"I don't know. I think you step into this role that I've been doing and I think the mind-set is do whatever you can to help you're team win football games and I like to come in and try to add a spark and some energy when and where I can so that was just one of those opportunities that I had and you get in the moment and you see the goal line, you're trying to get a first down and it's just one of those things where you just keep running and you don't quite know how it's going to work out. But that one worked out well."

When you watched the tape were you surprised at how that play unfolded?
"Yeah, you know, honestly I don't I don't really think of it that way. I think that it's just all about making plays, when and where you can. So I don't watch the film and say I was surprised that it played out that way. It's just one of those things as a runner you try to keep your legs moving and I was able to do that and stay on my feet. I don't really have an assessment of the touchdown play and how it played out. It's one of those things that worked out well for us."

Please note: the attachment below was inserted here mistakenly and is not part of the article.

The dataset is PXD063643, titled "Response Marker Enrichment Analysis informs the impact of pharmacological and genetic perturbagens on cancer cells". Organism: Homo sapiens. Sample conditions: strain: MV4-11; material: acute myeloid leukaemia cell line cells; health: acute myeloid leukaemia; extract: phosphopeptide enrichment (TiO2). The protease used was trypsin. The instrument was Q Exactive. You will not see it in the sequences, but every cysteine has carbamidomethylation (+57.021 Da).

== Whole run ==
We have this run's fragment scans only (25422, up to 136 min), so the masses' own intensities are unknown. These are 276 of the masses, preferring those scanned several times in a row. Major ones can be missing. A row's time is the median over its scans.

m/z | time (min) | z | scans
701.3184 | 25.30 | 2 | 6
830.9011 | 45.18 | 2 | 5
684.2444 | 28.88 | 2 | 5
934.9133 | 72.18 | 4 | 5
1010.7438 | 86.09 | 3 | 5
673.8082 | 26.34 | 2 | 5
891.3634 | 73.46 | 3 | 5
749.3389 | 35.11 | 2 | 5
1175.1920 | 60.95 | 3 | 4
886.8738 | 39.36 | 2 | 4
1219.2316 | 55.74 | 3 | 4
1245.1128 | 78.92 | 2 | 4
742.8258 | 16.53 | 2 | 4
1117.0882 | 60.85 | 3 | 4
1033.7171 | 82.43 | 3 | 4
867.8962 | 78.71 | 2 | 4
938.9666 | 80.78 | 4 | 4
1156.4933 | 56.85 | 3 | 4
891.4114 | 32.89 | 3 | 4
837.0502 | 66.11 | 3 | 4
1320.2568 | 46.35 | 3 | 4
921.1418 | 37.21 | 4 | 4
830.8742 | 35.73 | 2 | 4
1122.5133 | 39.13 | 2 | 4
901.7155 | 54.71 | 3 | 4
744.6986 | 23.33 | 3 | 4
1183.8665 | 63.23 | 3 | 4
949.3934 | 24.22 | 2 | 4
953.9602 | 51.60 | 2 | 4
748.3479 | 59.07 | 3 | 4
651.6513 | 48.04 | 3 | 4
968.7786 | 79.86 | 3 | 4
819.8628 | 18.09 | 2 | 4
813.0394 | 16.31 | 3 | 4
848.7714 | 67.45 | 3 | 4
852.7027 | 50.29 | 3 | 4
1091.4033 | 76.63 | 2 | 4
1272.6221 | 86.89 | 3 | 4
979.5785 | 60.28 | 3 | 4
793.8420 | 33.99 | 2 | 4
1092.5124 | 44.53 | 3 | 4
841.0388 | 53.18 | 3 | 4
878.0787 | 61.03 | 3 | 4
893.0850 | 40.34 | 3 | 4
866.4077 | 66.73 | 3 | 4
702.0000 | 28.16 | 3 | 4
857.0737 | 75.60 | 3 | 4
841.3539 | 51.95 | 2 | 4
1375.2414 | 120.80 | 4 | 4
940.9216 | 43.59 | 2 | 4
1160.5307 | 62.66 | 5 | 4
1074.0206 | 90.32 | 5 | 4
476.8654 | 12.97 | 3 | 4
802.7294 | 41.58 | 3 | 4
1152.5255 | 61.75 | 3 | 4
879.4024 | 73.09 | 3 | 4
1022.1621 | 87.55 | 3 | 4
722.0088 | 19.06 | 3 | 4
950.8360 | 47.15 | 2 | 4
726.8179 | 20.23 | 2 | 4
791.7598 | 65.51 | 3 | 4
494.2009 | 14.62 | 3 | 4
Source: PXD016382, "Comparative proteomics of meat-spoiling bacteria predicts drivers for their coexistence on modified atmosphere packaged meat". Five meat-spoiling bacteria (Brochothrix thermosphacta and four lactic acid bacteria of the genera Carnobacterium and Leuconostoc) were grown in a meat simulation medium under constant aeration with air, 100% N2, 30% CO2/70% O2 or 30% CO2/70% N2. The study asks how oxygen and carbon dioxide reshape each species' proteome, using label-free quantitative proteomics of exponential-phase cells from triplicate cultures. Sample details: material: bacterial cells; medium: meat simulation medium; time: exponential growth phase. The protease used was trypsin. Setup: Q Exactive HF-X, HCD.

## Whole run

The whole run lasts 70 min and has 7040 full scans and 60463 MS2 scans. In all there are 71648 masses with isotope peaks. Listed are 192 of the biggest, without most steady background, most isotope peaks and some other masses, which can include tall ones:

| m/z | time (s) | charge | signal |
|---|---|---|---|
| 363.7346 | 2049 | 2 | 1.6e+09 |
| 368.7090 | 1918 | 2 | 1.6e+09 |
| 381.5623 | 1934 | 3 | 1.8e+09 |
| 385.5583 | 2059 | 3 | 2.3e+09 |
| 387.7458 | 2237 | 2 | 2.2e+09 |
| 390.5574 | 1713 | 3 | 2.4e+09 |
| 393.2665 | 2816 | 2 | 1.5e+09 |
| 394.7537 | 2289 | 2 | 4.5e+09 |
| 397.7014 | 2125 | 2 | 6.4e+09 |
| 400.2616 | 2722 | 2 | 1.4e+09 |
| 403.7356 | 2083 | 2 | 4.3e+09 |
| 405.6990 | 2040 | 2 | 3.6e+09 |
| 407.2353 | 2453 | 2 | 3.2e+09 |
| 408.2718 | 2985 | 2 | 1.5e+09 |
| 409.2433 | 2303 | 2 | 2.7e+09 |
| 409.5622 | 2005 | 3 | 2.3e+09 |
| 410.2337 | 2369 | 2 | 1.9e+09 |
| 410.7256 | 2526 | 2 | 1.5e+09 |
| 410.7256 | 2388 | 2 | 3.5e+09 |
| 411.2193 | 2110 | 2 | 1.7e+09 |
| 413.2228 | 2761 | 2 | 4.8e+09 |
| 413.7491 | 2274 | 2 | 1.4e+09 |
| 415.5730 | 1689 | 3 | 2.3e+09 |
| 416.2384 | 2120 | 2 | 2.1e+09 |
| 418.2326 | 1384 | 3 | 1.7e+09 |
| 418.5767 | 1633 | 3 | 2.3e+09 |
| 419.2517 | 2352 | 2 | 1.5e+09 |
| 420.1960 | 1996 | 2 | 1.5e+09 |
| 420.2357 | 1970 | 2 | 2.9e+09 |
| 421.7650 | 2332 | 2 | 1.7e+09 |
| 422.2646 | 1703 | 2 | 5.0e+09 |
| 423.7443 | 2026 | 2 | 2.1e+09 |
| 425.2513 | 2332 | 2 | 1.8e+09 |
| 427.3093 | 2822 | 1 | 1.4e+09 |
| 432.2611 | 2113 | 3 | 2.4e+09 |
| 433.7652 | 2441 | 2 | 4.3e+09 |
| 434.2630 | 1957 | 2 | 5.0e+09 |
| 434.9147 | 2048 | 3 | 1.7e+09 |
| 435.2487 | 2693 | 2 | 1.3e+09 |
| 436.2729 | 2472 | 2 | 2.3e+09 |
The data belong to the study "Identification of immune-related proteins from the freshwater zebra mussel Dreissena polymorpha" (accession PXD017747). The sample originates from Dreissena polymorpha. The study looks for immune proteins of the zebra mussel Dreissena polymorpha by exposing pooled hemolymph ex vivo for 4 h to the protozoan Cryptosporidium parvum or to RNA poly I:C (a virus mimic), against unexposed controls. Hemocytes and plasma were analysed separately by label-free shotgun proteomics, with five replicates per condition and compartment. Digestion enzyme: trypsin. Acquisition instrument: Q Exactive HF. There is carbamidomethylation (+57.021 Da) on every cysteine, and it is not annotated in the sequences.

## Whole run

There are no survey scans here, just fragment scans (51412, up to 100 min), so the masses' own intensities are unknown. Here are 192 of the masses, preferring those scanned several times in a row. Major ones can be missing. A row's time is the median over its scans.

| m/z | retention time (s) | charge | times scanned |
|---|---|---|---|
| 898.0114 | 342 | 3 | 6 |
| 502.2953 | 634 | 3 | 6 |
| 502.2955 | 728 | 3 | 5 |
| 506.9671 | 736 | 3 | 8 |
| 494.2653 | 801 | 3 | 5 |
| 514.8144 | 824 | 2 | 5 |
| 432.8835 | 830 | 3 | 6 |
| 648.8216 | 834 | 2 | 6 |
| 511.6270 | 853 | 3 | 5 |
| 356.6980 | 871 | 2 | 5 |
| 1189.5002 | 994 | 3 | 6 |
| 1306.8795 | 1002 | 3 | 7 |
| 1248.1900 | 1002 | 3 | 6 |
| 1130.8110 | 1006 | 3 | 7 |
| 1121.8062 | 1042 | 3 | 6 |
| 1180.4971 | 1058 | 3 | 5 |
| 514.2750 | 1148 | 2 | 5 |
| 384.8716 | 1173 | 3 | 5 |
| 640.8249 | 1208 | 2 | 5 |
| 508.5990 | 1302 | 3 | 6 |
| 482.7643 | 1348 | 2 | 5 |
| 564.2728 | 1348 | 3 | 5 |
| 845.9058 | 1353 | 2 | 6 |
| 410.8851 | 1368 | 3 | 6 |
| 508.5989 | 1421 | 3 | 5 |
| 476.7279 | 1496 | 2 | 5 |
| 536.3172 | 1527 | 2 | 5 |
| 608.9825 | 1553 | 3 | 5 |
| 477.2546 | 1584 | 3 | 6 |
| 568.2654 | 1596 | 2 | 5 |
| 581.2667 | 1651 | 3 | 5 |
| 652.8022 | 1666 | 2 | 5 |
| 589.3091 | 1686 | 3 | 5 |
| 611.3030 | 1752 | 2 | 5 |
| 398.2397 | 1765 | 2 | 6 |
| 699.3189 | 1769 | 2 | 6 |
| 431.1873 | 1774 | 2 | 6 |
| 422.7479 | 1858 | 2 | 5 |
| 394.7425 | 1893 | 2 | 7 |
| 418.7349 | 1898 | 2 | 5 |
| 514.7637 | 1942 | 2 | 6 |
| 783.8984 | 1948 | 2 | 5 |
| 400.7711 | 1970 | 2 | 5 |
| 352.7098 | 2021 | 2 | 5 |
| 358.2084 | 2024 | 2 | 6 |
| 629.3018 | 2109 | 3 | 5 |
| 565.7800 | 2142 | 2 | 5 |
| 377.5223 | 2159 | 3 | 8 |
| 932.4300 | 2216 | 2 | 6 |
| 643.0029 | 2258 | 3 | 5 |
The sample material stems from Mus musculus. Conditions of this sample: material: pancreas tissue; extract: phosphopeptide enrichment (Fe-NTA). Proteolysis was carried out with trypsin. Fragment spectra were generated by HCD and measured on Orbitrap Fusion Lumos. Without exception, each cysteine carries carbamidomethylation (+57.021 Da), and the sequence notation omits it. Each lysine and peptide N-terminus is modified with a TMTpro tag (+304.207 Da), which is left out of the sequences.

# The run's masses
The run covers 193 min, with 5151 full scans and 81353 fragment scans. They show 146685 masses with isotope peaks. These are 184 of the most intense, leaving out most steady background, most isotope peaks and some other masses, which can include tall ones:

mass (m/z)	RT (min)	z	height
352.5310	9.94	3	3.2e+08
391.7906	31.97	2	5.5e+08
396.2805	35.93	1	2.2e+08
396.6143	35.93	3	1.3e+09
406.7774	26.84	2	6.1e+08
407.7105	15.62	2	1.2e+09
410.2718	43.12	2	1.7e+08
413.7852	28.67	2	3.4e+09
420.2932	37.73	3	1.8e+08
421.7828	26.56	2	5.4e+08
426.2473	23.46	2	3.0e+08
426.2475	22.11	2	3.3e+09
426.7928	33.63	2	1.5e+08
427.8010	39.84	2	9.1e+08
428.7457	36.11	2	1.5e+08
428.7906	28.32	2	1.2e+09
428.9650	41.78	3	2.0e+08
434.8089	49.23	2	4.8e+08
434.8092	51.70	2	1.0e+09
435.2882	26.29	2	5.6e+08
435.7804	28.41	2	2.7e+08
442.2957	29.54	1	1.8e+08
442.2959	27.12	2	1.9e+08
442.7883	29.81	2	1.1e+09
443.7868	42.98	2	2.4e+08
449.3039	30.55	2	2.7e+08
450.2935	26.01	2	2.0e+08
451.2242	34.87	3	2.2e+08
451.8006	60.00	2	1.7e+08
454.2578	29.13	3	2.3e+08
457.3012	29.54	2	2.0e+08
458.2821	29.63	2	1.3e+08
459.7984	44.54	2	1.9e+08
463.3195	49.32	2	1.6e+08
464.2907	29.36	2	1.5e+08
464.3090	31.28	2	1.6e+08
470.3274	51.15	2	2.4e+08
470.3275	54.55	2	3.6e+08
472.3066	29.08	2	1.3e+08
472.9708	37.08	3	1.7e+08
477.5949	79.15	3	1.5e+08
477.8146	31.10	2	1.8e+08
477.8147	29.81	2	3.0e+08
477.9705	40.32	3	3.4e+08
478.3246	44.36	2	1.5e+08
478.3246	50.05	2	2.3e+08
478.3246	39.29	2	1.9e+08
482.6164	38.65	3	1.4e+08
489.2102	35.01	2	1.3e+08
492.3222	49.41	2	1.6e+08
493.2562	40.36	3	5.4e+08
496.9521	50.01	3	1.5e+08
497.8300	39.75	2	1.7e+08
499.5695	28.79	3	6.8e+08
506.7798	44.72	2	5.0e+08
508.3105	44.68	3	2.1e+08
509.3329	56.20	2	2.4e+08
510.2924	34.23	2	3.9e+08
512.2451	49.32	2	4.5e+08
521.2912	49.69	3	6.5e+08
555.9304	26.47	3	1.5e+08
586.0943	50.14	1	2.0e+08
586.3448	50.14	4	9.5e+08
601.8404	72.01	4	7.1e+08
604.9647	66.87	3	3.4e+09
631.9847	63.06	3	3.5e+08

Was there a moment where you kind of paused before scoring the touchdown?
"No, I mean he grabbed my face mask, so it kind of spun me around and someone grabs your face mask and stops your momentum that's all that happened."

Did you gain any weight back after losing weight this offseason to play quarterback on more of a full-time basis?
"I've put a few pounds on as of late. I probably have a little ways to go still, but I'm comfortable with where I'm at currently and what I'm asked to do."

What's the process for gaining the weight back?